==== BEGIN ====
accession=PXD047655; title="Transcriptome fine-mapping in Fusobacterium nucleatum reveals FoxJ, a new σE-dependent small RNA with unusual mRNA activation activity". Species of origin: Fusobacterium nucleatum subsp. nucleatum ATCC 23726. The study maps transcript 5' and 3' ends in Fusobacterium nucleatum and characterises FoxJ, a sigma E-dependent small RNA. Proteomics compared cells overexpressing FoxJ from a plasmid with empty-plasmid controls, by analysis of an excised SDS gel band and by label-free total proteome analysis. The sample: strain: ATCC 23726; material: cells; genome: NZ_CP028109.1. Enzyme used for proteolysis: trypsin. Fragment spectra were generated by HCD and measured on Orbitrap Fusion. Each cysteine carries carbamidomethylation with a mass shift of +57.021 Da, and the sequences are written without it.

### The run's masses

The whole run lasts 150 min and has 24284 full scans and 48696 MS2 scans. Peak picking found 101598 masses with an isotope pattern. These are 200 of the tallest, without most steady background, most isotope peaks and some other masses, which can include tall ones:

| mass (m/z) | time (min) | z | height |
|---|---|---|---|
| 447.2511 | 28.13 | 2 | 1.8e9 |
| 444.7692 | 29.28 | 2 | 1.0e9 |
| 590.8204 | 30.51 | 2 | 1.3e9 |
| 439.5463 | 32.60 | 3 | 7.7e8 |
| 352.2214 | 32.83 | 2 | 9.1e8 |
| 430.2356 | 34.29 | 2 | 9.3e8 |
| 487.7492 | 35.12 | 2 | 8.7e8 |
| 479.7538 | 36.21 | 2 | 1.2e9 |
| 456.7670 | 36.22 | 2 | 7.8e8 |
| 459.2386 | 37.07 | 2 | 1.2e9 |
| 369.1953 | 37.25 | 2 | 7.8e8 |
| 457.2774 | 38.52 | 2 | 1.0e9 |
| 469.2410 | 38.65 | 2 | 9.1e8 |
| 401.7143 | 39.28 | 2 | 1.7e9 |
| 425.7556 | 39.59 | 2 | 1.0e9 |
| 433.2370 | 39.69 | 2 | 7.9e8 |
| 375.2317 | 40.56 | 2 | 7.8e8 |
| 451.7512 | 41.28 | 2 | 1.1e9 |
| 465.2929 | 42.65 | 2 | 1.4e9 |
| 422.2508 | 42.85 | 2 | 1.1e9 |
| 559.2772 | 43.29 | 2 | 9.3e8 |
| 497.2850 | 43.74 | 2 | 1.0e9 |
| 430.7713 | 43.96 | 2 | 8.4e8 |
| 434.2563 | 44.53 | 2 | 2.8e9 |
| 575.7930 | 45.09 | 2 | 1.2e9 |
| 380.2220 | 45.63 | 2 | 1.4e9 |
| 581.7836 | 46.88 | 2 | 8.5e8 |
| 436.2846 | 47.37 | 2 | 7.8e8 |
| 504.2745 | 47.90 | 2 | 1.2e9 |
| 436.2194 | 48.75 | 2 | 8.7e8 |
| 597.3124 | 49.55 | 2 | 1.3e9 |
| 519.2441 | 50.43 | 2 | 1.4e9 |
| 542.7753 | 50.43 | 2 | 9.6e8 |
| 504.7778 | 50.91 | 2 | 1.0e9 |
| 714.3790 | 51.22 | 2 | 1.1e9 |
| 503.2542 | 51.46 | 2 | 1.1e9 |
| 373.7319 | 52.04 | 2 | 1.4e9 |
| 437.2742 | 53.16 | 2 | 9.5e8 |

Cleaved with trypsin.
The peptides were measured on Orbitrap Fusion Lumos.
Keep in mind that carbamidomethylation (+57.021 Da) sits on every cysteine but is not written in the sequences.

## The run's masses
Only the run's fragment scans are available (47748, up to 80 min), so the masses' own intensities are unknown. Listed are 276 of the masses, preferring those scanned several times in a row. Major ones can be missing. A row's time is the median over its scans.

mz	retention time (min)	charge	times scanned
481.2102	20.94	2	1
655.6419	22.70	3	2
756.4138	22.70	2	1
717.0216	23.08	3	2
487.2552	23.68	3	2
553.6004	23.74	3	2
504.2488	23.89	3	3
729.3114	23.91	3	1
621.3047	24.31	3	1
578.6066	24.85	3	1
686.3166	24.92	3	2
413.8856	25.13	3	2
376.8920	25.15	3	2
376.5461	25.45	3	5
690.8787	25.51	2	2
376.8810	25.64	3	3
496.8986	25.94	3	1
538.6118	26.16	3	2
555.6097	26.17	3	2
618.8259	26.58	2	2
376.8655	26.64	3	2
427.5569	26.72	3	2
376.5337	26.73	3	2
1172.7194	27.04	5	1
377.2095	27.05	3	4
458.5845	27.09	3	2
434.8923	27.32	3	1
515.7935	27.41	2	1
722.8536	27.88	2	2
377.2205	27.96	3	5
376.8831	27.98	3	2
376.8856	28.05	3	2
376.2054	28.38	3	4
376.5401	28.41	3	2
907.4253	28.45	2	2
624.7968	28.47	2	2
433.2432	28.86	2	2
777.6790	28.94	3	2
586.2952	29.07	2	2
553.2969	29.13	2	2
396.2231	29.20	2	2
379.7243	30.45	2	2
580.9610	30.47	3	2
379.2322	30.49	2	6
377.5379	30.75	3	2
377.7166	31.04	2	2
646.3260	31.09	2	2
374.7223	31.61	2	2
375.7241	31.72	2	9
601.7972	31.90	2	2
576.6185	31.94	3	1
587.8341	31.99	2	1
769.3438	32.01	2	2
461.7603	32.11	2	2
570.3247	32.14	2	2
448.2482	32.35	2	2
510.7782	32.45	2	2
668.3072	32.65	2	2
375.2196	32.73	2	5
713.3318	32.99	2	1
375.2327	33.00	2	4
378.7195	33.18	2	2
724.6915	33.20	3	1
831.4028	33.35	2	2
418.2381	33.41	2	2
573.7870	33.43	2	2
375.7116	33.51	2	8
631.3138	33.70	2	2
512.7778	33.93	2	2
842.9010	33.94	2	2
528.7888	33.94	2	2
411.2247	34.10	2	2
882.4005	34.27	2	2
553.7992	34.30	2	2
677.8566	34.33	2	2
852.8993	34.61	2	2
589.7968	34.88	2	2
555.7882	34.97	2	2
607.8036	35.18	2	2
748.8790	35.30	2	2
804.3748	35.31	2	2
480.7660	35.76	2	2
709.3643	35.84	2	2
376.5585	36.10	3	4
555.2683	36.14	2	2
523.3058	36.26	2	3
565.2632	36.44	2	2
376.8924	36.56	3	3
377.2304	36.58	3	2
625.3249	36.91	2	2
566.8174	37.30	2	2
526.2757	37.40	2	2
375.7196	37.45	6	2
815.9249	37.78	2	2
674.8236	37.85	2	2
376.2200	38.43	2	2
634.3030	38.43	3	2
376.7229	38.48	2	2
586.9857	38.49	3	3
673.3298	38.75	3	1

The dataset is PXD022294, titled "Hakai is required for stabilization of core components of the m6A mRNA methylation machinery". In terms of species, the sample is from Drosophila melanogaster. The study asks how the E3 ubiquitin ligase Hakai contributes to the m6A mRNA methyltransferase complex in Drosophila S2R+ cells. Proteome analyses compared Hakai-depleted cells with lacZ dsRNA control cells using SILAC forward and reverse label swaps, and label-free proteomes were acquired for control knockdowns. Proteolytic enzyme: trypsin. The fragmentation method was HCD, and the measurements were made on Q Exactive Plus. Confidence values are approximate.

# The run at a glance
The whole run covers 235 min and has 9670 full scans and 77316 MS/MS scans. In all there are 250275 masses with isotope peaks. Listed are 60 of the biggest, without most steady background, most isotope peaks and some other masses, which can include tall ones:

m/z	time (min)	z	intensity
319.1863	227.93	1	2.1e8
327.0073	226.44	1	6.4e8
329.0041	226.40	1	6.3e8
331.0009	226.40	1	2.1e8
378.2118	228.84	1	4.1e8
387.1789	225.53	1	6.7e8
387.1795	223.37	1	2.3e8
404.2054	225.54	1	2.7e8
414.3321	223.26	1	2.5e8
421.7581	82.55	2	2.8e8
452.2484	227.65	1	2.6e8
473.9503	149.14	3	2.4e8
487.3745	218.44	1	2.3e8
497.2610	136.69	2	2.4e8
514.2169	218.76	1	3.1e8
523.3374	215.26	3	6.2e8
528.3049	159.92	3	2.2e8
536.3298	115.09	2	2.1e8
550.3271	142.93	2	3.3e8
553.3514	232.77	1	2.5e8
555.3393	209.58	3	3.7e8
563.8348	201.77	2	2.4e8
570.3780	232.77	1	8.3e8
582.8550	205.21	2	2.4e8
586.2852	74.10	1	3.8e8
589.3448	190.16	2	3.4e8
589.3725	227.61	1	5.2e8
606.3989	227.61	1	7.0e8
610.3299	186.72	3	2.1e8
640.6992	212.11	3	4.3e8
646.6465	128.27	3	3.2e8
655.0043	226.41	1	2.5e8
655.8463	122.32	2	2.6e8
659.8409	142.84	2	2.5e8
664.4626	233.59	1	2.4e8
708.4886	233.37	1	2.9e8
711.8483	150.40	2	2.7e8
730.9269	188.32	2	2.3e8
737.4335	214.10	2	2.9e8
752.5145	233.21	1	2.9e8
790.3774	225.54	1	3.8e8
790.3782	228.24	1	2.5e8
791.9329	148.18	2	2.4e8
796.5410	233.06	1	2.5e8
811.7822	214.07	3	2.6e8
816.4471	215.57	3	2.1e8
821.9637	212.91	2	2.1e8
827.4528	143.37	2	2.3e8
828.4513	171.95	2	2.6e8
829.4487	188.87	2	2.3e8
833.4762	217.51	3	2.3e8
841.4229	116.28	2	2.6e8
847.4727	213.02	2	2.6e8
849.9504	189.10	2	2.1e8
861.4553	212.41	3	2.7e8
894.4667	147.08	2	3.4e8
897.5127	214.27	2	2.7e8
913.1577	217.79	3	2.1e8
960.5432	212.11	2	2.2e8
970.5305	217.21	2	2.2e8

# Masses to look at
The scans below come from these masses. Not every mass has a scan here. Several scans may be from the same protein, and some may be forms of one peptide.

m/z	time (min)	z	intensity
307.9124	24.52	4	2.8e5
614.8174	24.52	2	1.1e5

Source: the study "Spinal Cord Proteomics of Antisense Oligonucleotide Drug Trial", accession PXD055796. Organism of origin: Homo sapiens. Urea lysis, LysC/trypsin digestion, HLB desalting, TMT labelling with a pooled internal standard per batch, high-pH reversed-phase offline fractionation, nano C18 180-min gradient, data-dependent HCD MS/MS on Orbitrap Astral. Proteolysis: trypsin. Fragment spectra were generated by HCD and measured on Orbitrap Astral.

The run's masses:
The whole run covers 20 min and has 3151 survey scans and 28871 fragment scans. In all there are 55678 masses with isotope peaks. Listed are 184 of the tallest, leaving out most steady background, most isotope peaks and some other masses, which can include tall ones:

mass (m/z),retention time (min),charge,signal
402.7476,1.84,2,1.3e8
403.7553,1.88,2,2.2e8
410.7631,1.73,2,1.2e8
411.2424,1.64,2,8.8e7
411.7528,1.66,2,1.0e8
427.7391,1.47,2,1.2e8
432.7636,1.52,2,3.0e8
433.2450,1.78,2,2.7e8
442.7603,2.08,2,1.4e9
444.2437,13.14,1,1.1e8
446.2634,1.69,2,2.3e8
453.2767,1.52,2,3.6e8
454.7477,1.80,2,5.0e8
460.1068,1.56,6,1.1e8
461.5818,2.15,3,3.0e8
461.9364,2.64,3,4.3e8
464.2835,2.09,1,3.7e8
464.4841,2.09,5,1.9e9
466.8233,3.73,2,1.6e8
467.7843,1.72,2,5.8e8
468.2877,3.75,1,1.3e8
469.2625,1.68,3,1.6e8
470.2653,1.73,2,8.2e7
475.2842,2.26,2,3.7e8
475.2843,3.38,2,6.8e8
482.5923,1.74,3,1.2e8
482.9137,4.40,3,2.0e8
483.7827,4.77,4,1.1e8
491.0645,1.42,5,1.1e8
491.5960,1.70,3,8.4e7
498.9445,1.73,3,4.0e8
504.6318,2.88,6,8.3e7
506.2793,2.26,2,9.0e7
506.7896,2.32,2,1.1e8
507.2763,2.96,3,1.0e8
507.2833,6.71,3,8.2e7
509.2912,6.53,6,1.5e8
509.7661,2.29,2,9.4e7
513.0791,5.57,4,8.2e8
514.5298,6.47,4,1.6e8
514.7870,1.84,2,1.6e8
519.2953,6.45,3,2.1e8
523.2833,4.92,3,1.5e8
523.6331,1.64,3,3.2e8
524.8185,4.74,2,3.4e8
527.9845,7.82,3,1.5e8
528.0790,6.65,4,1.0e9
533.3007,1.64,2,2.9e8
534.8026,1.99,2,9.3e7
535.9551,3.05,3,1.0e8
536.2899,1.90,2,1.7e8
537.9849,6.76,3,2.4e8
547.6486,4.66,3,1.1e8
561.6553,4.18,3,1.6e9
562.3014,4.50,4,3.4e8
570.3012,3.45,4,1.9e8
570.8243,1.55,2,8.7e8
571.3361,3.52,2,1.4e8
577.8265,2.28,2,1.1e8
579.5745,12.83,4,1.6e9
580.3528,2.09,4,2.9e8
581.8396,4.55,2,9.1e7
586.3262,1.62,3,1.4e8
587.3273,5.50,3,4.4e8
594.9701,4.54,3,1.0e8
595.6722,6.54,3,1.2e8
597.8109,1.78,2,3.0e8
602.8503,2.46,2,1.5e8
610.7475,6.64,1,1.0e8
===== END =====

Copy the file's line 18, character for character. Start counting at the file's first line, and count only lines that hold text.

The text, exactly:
| 469.2410 | 38.65 | 2 | 9.1e8 |